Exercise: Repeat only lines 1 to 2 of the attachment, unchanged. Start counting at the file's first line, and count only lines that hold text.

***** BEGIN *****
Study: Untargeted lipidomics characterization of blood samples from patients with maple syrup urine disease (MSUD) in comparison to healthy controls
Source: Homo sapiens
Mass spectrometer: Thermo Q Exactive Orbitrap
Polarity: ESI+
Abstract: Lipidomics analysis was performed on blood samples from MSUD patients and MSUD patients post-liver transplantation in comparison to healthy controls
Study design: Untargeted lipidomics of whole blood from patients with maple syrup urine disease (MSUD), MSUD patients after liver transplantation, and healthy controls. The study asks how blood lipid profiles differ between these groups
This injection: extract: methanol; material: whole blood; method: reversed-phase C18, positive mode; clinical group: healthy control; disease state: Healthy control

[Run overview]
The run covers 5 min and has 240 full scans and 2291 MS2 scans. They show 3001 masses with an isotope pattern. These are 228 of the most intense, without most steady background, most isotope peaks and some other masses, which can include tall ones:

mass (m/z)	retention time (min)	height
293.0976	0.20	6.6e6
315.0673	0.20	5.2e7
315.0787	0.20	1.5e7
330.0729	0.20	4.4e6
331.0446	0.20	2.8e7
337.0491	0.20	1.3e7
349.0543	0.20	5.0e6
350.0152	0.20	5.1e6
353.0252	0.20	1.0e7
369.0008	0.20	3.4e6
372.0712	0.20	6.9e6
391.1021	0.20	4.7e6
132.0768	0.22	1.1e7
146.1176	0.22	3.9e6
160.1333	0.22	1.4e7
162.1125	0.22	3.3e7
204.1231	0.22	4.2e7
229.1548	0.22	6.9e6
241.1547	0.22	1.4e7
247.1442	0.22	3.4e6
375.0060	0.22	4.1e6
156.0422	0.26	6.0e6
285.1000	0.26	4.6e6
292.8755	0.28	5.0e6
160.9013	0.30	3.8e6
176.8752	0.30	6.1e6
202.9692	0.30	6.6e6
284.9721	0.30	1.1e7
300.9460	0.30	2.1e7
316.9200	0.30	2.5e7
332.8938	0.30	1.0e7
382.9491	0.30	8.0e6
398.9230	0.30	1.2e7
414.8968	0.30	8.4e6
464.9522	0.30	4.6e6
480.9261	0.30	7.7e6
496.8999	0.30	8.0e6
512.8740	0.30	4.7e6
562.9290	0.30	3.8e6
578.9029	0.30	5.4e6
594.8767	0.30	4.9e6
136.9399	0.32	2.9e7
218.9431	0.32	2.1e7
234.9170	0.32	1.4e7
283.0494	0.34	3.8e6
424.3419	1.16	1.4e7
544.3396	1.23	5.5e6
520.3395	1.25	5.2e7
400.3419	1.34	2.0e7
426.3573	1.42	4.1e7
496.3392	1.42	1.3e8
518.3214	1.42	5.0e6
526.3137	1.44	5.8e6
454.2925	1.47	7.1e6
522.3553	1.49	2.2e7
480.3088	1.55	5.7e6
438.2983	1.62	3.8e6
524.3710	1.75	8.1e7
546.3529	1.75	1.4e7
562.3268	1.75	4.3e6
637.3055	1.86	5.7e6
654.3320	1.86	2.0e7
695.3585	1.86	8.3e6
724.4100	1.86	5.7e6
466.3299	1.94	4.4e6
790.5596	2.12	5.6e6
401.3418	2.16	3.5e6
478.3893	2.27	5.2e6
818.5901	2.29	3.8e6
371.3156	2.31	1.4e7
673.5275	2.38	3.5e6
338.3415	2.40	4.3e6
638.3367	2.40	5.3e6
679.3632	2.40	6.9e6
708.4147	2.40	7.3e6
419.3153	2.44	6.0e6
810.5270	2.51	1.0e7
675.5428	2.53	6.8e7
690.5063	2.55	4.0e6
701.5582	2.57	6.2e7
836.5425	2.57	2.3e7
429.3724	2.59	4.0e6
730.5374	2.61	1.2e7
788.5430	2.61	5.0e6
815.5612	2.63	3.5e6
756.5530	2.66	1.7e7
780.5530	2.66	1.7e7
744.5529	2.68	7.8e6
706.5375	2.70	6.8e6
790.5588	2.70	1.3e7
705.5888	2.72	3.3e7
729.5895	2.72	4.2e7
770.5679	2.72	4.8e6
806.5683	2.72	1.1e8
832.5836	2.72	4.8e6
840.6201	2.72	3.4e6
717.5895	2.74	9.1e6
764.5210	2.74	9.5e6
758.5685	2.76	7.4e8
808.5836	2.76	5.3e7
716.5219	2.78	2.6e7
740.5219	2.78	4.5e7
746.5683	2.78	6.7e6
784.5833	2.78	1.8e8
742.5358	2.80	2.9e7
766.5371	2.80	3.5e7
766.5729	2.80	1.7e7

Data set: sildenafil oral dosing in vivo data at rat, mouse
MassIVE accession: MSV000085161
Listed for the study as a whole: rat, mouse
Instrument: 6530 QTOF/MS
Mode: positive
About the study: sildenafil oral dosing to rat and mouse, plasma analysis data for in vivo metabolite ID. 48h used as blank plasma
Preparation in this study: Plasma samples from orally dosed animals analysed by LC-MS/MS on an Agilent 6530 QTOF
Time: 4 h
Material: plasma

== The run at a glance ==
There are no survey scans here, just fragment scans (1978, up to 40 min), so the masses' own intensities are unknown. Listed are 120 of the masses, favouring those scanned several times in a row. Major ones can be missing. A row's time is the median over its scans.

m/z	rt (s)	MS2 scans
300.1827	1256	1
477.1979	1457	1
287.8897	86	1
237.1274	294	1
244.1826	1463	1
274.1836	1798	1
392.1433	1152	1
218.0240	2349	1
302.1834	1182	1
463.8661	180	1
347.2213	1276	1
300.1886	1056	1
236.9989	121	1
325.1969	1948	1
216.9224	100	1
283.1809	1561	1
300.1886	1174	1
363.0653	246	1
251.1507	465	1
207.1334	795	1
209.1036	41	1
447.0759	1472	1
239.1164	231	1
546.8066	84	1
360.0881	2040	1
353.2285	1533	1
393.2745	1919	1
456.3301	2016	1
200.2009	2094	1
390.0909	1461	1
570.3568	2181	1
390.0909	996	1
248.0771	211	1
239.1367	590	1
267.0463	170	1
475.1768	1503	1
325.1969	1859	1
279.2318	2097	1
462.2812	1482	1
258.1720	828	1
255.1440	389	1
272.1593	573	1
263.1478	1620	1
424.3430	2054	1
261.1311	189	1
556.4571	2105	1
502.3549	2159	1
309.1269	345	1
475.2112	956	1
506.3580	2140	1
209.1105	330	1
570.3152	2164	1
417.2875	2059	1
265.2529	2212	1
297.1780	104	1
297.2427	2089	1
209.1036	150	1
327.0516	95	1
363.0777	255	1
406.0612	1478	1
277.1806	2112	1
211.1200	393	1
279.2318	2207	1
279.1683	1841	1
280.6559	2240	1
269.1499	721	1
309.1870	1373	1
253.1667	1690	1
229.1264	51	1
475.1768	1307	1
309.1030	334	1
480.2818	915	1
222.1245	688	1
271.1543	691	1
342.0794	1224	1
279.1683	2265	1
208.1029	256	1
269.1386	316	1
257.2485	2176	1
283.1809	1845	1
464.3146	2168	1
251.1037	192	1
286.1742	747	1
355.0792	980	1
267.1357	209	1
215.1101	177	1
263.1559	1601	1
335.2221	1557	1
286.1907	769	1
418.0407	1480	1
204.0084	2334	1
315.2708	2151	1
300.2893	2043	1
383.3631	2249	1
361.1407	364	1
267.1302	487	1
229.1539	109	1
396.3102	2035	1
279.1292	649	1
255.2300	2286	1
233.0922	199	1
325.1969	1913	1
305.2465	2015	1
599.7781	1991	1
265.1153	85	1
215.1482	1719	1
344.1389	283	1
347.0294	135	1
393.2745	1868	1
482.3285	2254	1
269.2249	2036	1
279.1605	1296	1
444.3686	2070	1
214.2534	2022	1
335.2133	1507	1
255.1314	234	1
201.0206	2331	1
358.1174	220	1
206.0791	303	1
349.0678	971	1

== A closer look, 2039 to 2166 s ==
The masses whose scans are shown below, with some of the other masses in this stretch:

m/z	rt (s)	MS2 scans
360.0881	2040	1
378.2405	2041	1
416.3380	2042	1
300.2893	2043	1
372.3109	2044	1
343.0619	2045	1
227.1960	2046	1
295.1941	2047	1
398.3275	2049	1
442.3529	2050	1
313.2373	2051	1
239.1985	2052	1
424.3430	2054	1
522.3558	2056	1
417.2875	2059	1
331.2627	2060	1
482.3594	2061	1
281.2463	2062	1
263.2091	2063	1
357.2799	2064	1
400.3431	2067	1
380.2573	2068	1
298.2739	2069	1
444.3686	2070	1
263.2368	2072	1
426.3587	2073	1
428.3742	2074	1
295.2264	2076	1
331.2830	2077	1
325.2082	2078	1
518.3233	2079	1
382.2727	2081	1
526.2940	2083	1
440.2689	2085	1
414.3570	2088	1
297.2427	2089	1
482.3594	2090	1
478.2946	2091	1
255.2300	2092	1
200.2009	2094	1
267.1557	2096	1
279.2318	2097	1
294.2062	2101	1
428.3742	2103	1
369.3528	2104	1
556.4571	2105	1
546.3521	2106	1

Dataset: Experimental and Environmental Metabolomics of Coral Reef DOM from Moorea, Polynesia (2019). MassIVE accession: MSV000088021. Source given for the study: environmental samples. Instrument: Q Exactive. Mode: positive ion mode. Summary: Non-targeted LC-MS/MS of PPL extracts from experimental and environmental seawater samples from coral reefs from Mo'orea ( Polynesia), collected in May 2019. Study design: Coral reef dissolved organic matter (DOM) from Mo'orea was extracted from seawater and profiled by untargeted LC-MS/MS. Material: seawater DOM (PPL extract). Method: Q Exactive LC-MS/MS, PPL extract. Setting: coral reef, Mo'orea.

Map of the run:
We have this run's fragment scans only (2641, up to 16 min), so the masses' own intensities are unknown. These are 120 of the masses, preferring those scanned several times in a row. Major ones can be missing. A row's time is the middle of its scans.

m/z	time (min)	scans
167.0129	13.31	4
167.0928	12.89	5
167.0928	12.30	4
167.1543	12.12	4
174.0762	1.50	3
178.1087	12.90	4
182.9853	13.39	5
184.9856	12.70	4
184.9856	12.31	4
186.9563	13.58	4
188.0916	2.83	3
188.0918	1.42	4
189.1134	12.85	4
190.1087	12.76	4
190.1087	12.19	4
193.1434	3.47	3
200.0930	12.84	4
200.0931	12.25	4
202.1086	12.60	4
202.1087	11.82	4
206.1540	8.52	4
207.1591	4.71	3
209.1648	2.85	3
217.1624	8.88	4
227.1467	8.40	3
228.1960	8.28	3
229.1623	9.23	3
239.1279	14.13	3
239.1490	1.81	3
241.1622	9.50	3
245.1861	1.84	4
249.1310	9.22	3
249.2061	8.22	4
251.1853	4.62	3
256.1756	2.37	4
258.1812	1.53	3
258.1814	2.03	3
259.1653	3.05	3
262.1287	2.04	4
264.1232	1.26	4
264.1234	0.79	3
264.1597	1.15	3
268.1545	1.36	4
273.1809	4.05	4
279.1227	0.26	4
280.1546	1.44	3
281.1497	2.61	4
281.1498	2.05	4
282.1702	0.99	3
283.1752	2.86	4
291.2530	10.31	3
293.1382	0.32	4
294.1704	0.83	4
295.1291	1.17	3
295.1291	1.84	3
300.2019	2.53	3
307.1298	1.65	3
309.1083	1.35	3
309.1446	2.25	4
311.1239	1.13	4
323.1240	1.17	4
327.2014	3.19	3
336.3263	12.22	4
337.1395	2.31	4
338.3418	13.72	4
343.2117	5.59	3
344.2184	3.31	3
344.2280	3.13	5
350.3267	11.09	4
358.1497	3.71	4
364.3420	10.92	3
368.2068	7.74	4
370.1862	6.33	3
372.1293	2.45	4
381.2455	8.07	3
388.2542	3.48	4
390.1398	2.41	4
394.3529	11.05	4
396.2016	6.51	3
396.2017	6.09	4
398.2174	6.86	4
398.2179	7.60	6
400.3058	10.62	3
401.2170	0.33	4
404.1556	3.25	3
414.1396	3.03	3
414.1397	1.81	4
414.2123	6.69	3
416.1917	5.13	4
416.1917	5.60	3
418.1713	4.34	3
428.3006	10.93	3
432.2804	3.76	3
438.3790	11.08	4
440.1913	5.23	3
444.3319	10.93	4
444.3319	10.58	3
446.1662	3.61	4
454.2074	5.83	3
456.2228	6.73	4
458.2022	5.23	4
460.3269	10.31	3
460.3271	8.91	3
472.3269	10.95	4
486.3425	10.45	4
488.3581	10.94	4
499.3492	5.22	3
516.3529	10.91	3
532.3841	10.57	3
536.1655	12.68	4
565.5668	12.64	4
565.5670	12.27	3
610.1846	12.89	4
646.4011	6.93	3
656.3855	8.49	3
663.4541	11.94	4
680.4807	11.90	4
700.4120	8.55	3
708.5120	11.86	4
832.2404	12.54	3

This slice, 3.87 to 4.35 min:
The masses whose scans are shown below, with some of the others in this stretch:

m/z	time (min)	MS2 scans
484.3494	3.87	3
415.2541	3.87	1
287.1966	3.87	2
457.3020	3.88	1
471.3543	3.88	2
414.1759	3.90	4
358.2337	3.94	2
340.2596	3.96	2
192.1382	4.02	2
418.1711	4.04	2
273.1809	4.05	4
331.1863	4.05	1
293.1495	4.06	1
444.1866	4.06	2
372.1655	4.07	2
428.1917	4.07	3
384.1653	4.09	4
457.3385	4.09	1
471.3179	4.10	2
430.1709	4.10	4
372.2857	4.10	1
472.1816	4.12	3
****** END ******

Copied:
Study: Untargeted lipidomics characterization of blood samples from patients with maple syrup urine disease (MSUD) in comparison to healthy controls
Source: Homo sapiens